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J Immunol Methods. 2009 Aug 31;348(1-2):42-56. doi: 10.1016/j.jim.2009.06.012. Epub 2009 Jul 2.

Techniques for time-efficient isolation of human skin dendritic cell subsets and assessment of their antigen uptake capacity.

Author information

1
Center for Infectious Medicine, Department of Medicine, Karolinska Institutet, Stockholm, Sweden.

Abstract

Dendritic cells (DCs) residing in skin are important sentinels for foreign antigens. Methods to facilitate studies of subsets of skin DCs are important to increase the understanding of various pathogens, allergens, topical treatments or vaccine components targeting the skin. In this study, we developed a new DC purification method using a skin graft mesher, clinically used for expansion of skin grafts, to accelerate processing of skin into nets that allowed efficient enzymatic disruption and single cell isolation. The reduction in processing time using the skin graft mesher enabled processing of larger skin samples and also limited the ex vivo handling of the specimens which is associated with maturation of DCs. In addition, a skin explant model to functionally monitor early events of antigen uptake by DC subsets in situ was developed. DCs isolated from epidermis represented a uniform CD1a(+) HLA-DR(+) CD11c(+) Langerin(+) DC-SIGN(-) DC-LAMP(int) DEC-205(int) Langerhans cell (LC) population whereas three subtypes of HLA-DR(+) CD11c(+) DCs were isolated from dermis based on their varying expression of CD1a. Epidermal LCs showed a significantly higher antigen uptake capacity of fluorescently-labelled ovalbumin (OVA) and dextran as compared to any of the dermal DC (dDC) subsets. In contrast, injection of antigen directly into skin explants followed by in situ imaging revealed that the majority of DCs with internalized antigen were localized in the dermis, likely as a consequence of the anatomical site for antigen delivery. These methods offer potency for various applications addressing antigen uptake, microbial DC interactions or other antigenic stimulation targeting the skin and can enhance our knowledge of basic DC biology in human skin.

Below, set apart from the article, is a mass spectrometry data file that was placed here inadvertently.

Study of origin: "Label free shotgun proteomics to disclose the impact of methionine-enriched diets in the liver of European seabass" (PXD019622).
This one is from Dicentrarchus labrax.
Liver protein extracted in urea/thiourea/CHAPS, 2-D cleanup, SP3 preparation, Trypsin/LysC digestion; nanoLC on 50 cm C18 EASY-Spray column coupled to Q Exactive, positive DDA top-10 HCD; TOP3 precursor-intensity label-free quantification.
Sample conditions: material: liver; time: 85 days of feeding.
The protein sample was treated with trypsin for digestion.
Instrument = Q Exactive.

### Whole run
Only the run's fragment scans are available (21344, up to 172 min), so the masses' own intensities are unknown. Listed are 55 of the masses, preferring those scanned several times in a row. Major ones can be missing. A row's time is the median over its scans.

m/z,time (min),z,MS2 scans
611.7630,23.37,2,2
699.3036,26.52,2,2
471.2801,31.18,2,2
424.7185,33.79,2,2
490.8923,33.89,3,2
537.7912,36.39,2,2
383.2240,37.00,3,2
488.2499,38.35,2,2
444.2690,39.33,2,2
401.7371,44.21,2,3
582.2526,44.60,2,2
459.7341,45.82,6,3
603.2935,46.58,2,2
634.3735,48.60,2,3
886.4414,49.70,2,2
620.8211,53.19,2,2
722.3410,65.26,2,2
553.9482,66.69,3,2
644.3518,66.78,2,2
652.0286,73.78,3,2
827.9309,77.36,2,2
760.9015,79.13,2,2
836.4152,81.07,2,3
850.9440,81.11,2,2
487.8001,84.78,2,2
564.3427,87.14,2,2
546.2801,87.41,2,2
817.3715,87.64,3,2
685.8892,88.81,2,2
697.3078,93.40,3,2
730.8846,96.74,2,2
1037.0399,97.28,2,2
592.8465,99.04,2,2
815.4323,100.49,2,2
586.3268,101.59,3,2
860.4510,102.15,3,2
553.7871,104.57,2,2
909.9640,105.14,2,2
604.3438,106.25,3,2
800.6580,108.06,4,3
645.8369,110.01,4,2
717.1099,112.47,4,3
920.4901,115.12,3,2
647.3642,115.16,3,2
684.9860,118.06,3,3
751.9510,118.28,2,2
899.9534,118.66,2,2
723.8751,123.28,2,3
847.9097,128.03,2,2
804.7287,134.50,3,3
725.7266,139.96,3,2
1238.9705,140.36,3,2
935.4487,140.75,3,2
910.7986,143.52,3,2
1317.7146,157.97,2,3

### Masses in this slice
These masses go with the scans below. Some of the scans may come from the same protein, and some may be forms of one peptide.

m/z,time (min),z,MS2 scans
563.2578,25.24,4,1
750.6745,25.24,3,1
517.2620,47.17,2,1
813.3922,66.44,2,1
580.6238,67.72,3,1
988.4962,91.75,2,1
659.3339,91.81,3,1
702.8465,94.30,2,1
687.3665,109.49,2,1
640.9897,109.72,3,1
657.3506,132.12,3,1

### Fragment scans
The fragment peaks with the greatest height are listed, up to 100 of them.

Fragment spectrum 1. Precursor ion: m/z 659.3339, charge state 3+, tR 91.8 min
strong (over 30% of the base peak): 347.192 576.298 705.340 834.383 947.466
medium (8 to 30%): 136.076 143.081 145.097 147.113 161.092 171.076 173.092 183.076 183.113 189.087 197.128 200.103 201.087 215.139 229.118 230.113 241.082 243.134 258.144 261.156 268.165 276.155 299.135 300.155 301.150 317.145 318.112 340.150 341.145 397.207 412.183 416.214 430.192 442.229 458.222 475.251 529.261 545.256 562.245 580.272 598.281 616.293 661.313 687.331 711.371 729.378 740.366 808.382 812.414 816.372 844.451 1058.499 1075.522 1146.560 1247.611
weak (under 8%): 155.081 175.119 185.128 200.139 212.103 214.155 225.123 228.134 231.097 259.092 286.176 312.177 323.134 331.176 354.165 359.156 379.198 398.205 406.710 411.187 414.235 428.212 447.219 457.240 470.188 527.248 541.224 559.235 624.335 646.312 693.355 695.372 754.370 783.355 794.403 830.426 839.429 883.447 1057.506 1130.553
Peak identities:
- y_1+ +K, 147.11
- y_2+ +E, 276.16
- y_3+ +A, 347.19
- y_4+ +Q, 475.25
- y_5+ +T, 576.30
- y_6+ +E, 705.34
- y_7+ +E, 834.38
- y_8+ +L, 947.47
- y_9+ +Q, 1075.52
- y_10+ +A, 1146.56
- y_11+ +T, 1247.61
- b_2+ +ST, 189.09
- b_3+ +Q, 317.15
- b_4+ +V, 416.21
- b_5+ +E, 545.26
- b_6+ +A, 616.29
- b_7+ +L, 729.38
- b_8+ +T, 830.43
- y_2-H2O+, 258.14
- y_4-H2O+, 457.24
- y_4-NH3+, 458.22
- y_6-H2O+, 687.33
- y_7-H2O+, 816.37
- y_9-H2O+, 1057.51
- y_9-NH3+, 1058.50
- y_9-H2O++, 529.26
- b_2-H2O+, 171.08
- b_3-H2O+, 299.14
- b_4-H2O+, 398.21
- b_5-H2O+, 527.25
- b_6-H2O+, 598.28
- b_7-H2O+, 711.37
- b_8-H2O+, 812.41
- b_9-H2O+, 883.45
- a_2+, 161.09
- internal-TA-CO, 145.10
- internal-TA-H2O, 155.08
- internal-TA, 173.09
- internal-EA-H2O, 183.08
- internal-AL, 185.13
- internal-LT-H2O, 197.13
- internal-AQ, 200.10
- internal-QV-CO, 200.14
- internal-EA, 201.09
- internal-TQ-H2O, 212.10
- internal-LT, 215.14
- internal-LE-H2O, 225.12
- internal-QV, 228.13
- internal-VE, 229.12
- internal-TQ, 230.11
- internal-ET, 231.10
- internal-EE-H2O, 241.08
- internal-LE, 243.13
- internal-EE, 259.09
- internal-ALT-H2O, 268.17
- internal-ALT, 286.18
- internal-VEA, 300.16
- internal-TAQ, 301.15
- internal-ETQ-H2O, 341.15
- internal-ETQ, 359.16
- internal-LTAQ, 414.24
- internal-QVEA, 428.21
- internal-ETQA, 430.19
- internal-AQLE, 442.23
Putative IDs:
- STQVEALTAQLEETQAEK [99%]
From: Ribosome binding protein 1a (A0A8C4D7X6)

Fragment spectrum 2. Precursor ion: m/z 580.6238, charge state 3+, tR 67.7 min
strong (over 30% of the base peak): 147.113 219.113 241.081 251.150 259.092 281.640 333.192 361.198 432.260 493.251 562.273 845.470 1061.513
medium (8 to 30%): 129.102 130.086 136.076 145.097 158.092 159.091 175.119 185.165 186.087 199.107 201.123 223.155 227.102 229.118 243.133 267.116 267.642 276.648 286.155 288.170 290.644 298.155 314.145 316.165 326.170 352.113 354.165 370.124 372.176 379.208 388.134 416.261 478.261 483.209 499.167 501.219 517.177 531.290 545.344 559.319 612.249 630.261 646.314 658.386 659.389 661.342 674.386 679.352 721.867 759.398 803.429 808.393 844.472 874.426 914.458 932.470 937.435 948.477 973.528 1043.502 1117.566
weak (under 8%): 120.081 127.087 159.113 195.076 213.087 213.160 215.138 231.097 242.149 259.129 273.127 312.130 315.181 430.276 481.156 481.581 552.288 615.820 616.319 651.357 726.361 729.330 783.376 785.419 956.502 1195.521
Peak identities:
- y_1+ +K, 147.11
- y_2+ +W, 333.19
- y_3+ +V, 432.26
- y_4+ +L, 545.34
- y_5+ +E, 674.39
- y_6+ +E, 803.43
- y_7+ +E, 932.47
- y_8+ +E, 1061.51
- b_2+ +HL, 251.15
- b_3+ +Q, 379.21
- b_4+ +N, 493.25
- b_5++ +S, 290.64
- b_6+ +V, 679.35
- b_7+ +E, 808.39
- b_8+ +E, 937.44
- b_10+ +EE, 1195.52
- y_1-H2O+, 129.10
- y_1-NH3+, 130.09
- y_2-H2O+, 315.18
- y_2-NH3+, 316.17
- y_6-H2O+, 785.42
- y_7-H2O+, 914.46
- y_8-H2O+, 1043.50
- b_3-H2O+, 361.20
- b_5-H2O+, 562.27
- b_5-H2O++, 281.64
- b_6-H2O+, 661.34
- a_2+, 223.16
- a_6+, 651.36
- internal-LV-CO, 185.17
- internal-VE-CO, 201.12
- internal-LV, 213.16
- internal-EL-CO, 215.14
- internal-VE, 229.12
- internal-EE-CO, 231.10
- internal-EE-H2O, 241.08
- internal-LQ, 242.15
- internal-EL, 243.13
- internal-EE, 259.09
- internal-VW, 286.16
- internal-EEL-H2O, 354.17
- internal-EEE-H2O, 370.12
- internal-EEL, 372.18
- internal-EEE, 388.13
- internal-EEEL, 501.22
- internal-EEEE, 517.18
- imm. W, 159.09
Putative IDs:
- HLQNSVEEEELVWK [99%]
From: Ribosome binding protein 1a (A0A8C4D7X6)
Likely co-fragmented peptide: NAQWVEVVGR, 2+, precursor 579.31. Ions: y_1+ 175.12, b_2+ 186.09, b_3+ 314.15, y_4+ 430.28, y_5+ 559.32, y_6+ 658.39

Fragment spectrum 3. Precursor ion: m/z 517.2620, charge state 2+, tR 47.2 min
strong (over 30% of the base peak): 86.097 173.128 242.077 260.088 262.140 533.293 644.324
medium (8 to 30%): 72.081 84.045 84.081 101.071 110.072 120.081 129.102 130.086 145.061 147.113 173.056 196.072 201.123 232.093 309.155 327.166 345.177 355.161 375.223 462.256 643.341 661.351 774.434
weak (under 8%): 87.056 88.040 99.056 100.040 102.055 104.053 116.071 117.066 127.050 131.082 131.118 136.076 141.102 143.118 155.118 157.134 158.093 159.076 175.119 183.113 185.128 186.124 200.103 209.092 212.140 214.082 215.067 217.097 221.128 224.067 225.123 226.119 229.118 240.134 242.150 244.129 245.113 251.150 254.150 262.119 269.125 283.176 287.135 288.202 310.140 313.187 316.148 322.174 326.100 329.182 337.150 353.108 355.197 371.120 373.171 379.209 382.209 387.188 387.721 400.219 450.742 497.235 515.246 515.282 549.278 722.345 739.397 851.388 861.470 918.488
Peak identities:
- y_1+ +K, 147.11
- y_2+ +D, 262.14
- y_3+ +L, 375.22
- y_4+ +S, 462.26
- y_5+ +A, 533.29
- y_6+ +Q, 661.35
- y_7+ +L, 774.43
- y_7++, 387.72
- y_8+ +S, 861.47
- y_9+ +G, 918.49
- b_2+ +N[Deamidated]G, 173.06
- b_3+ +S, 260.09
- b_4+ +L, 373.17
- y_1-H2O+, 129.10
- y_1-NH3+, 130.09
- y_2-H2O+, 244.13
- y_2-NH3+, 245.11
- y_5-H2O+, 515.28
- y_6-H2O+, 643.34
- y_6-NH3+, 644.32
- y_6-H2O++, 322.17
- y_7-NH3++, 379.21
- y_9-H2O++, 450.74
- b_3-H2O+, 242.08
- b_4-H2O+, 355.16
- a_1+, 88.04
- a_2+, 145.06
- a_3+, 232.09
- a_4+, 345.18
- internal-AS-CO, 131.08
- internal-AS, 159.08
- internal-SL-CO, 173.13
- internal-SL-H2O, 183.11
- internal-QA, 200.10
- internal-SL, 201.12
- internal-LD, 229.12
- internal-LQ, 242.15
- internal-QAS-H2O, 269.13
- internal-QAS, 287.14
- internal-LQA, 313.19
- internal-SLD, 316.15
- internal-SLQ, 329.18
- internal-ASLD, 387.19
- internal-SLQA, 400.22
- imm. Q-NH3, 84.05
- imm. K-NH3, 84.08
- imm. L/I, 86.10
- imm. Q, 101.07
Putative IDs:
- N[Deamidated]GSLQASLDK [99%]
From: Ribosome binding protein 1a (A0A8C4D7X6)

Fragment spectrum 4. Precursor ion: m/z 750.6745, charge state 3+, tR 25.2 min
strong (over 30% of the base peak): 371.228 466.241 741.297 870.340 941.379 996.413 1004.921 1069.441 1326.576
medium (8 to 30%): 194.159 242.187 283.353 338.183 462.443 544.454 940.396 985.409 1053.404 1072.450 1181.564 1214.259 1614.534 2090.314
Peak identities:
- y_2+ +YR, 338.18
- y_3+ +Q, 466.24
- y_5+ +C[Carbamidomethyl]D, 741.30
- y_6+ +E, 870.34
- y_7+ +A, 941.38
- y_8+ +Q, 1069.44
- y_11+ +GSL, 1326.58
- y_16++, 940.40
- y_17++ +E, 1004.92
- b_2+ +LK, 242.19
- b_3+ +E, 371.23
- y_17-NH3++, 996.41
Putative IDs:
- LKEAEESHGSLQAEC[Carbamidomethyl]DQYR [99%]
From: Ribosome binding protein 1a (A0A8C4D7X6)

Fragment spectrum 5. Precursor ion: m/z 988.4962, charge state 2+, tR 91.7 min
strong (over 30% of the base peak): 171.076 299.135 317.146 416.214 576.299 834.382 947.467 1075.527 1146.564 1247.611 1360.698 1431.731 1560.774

PMID:
19576898
DOI:
10.1016/j.jim.2009.06.012
[Indexed for MEDLINE]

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